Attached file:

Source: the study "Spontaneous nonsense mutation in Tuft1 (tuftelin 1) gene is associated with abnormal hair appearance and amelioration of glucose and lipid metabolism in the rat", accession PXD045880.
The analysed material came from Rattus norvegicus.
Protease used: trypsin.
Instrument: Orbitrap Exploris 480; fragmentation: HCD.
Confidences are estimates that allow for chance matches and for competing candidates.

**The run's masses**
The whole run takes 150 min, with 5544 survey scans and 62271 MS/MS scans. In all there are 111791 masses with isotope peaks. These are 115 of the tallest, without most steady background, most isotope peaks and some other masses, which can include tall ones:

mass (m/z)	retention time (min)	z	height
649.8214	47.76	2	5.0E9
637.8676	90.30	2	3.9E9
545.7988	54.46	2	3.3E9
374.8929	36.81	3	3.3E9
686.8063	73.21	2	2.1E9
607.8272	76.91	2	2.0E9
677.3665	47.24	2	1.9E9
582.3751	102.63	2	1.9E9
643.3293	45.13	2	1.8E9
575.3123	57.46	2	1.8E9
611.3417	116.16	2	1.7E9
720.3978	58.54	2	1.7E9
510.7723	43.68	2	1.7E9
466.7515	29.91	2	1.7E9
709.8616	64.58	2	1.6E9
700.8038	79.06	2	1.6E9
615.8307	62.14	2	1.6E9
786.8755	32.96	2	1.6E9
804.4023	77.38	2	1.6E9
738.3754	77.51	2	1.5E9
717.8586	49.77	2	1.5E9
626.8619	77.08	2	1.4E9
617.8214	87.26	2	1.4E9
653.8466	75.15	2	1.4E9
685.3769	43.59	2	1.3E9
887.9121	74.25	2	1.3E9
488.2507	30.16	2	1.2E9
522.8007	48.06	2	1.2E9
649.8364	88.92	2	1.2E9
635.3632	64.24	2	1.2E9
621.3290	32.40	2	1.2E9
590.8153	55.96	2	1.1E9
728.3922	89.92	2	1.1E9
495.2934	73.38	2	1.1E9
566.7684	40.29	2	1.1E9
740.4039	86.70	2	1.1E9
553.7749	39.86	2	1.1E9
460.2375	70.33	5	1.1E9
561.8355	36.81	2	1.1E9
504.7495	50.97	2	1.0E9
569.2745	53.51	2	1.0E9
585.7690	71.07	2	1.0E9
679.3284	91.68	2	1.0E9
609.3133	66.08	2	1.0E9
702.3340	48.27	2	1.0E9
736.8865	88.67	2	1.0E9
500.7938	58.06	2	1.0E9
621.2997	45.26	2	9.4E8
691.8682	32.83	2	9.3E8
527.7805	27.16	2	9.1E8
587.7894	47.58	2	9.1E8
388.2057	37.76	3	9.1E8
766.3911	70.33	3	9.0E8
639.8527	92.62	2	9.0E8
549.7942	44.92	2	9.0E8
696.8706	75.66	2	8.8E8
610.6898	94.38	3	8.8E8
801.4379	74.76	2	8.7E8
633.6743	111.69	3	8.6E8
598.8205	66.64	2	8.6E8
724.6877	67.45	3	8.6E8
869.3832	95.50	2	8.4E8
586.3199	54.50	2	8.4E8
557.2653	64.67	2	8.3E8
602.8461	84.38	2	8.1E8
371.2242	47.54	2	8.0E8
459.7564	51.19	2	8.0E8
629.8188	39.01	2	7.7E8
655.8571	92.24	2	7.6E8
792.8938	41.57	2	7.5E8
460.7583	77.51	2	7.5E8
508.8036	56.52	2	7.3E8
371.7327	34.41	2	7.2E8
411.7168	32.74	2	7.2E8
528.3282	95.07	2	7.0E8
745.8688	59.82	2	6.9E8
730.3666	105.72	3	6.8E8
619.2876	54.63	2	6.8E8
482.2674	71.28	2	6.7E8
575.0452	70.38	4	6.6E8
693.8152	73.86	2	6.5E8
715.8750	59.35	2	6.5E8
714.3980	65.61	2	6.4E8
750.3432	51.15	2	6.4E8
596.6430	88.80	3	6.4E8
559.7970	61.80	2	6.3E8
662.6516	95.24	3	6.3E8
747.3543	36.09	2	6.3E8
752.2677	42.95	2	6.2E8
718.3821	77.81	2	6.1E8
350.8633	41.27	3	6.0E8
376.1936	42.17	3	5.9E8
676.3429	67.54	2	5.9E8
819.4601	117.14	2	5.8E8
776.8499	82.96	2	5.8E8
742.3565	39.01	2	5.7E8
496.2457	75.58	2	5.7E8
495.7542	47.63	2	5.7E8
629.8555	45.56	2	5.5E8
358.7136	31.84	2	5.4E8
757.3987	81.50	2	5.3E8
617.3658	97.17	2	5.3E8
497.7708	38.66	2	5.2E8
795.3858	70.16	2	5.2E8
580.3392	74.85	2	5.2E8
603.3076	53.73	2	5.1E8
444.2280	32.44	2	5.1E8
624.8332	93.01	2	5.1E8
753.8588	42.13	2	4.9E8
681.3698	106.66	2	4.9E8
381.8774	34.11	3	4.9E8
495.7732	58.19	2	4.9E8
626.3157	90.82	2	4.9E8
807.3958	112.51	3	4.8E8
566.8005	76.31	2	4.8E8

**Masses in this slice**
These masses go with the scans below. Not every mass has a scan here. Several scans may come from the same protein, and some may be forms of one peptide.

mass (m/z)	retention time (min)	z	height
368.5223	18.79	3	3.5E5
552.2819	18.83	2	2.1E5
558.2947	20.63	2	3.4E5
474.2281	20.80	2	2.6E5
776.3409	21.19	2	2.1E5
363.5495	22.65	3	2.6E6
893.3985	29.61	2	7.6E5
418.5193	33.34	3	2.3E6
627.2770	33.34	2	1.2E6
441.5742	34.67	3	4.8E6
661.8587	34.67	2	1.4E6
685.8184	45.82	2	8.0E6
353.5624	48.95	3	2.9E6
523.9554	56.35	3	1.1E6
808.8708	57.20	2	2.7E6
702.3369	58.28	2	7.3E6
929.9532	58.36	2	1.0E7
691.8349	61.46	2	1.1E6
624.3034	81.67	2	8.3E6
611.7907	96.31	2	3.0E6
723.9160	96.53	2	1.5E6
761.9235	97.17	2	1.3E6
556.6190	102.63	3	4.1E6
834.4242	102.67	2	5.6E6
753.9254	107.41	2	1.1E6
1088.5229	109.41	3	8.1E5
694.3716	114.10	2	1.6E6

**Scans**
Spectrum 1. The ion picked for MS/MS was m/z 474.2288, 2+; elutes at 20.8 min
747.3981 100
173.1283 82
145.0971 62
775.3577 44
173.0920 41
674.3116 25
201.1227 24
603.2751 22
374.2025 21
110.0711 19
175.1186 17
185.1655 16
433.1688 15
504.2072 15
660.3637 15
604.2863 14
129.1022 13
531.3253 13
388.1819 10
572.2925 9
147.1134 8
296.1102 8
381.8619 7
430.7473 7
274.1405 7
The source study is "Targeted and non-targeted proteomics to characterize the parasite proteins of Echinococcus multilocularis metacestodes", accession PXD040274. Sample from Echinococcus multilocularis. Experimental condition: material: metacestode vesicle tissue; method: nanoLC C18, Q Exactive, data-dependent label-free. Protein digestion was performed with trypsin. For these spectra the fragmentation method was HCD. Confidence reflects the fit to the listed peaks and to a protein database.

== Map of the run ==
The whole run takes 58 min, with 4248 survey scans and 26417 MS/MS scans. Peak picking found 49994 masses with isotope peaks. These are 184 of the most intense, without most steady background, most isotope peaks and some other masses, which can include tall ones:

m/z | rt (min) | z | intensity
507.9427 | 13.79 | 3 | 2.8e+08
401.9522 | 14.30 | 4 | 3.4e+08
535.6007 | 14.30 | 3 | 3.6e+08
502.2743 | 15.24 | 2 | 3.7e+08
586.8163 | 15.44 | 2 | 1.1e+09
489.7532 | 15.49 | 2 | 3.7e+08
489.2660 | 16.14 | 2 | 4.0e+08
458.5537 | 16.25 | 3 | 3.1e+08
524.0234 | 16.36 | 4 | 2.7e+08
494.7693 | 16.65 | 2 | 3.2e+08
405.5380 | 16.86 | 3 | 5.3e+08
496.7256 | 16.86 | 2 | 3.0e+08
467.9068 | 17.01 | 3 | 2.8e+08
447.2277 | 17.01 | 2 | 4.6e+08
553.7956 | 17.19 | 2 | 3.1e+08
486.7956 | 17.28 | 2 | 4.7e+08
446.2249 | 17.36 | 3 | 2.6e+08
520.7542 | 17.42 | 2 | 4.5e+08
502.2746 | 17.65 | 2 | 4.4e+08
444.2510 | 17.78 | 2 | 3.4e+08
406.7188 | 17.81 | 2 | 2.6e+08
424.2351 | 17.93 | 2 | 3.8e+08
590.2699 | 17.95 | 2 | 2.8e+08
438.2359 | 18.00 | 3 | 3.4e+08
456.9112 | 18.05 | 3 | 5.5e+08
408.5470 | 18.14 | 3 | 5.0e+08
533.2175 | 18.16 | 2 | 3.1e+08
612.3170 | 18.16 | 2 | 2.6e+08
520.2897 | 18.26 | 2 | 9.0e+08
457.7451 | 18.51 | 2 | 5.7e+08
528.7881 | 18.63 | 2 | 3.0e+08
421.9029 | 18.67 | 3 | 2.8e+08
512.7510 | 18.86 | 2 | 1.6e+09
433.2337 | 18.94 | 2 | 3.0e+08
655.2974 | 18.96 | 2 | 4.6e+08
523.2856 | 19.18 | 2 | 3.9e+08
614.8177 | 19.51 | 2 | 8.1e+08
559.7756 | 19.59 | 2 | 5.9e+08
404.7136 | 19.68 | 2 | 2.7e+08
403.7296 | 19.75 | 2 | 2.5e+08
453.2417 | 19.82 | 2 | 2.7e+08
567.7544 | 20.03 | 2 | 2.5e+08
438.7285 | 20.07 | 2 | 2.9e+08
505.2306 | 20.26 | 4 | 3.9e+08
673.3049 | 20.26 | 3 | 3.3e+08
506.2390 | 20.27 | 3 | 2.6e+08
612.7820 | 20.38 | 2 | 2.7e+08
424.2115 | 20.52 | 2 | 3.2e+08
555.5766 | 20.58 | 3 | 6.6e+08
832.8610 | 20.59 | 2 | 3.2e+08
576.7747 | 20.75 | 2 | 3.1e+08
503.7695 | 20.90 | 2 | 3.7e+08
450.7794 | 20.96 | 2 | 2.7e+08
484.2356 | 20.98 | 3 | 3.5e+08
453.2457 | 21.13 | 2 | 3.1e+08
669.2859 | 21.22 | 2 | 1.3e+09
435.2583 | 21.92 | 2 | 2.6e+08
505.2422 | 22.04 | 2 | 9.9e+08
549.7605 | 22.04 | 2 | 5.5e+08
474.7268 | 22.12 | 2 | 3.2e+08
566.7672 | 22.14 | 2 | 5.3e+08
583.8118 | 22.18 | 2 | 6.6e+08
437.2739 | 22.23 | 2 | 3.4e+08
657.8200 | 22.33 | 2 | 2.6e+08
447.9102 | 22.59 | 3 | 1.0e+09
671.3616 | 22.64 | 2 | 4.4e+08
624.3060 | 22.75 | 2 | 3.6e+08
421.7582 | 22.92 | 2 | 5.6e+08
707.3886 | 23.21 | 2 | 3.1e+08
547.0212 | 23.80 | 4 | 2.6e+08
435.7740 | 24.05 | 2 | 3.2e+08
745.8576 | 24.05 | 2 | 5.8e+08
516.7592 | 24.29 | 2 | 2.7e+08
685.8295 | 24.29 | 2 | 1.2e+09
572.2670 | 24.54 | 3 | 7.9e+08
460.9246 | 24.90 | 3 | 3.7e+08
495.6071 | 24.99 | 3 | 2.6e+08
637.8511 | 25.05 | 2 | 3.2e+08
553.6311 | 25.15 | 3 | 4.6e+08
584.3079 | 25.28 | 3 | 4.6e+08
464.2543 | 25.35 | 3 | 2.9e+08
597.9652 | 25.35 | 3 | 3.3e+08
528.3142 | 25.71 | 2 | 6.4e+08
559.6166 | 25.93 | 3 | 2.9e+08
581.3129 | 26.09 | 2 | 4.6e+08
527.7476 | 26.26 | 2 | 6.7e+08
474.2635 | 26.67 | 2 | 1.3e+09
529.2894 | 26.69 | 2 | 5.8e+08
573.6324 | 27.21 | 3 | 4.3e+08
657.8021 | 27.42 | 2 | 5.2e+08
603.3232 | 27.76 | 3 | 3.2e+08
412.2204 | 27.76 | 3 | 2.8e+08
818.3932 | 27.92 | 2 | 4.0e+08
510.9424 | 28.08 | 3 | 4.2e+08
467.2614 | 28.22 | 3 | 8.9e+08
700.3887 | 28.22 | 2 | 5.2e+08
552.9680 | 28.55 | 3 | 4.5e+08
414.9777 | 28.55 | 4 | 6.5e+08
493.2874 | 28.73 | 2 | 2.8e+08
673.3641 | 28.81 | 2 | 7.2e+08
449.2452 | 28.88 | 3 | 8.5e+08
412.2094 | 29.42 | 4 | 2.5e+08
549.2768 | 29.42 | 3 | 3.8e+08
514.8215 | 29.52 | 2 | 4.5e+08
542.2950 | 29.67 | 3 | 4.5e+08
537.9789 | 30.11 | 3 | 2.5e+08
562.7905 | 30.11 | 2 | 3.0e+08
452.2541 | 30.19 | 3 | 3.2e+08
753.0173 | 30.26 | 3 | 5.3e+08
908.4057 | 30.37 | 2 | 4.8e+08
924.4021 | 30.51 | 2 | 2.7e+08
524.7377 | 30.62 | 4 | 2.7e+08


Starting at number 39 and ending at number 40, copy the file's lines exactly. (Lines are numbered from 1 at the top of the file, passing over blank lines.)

621.3290	32.40	2	1.2E9
590.8153	55.96	2	1.1E9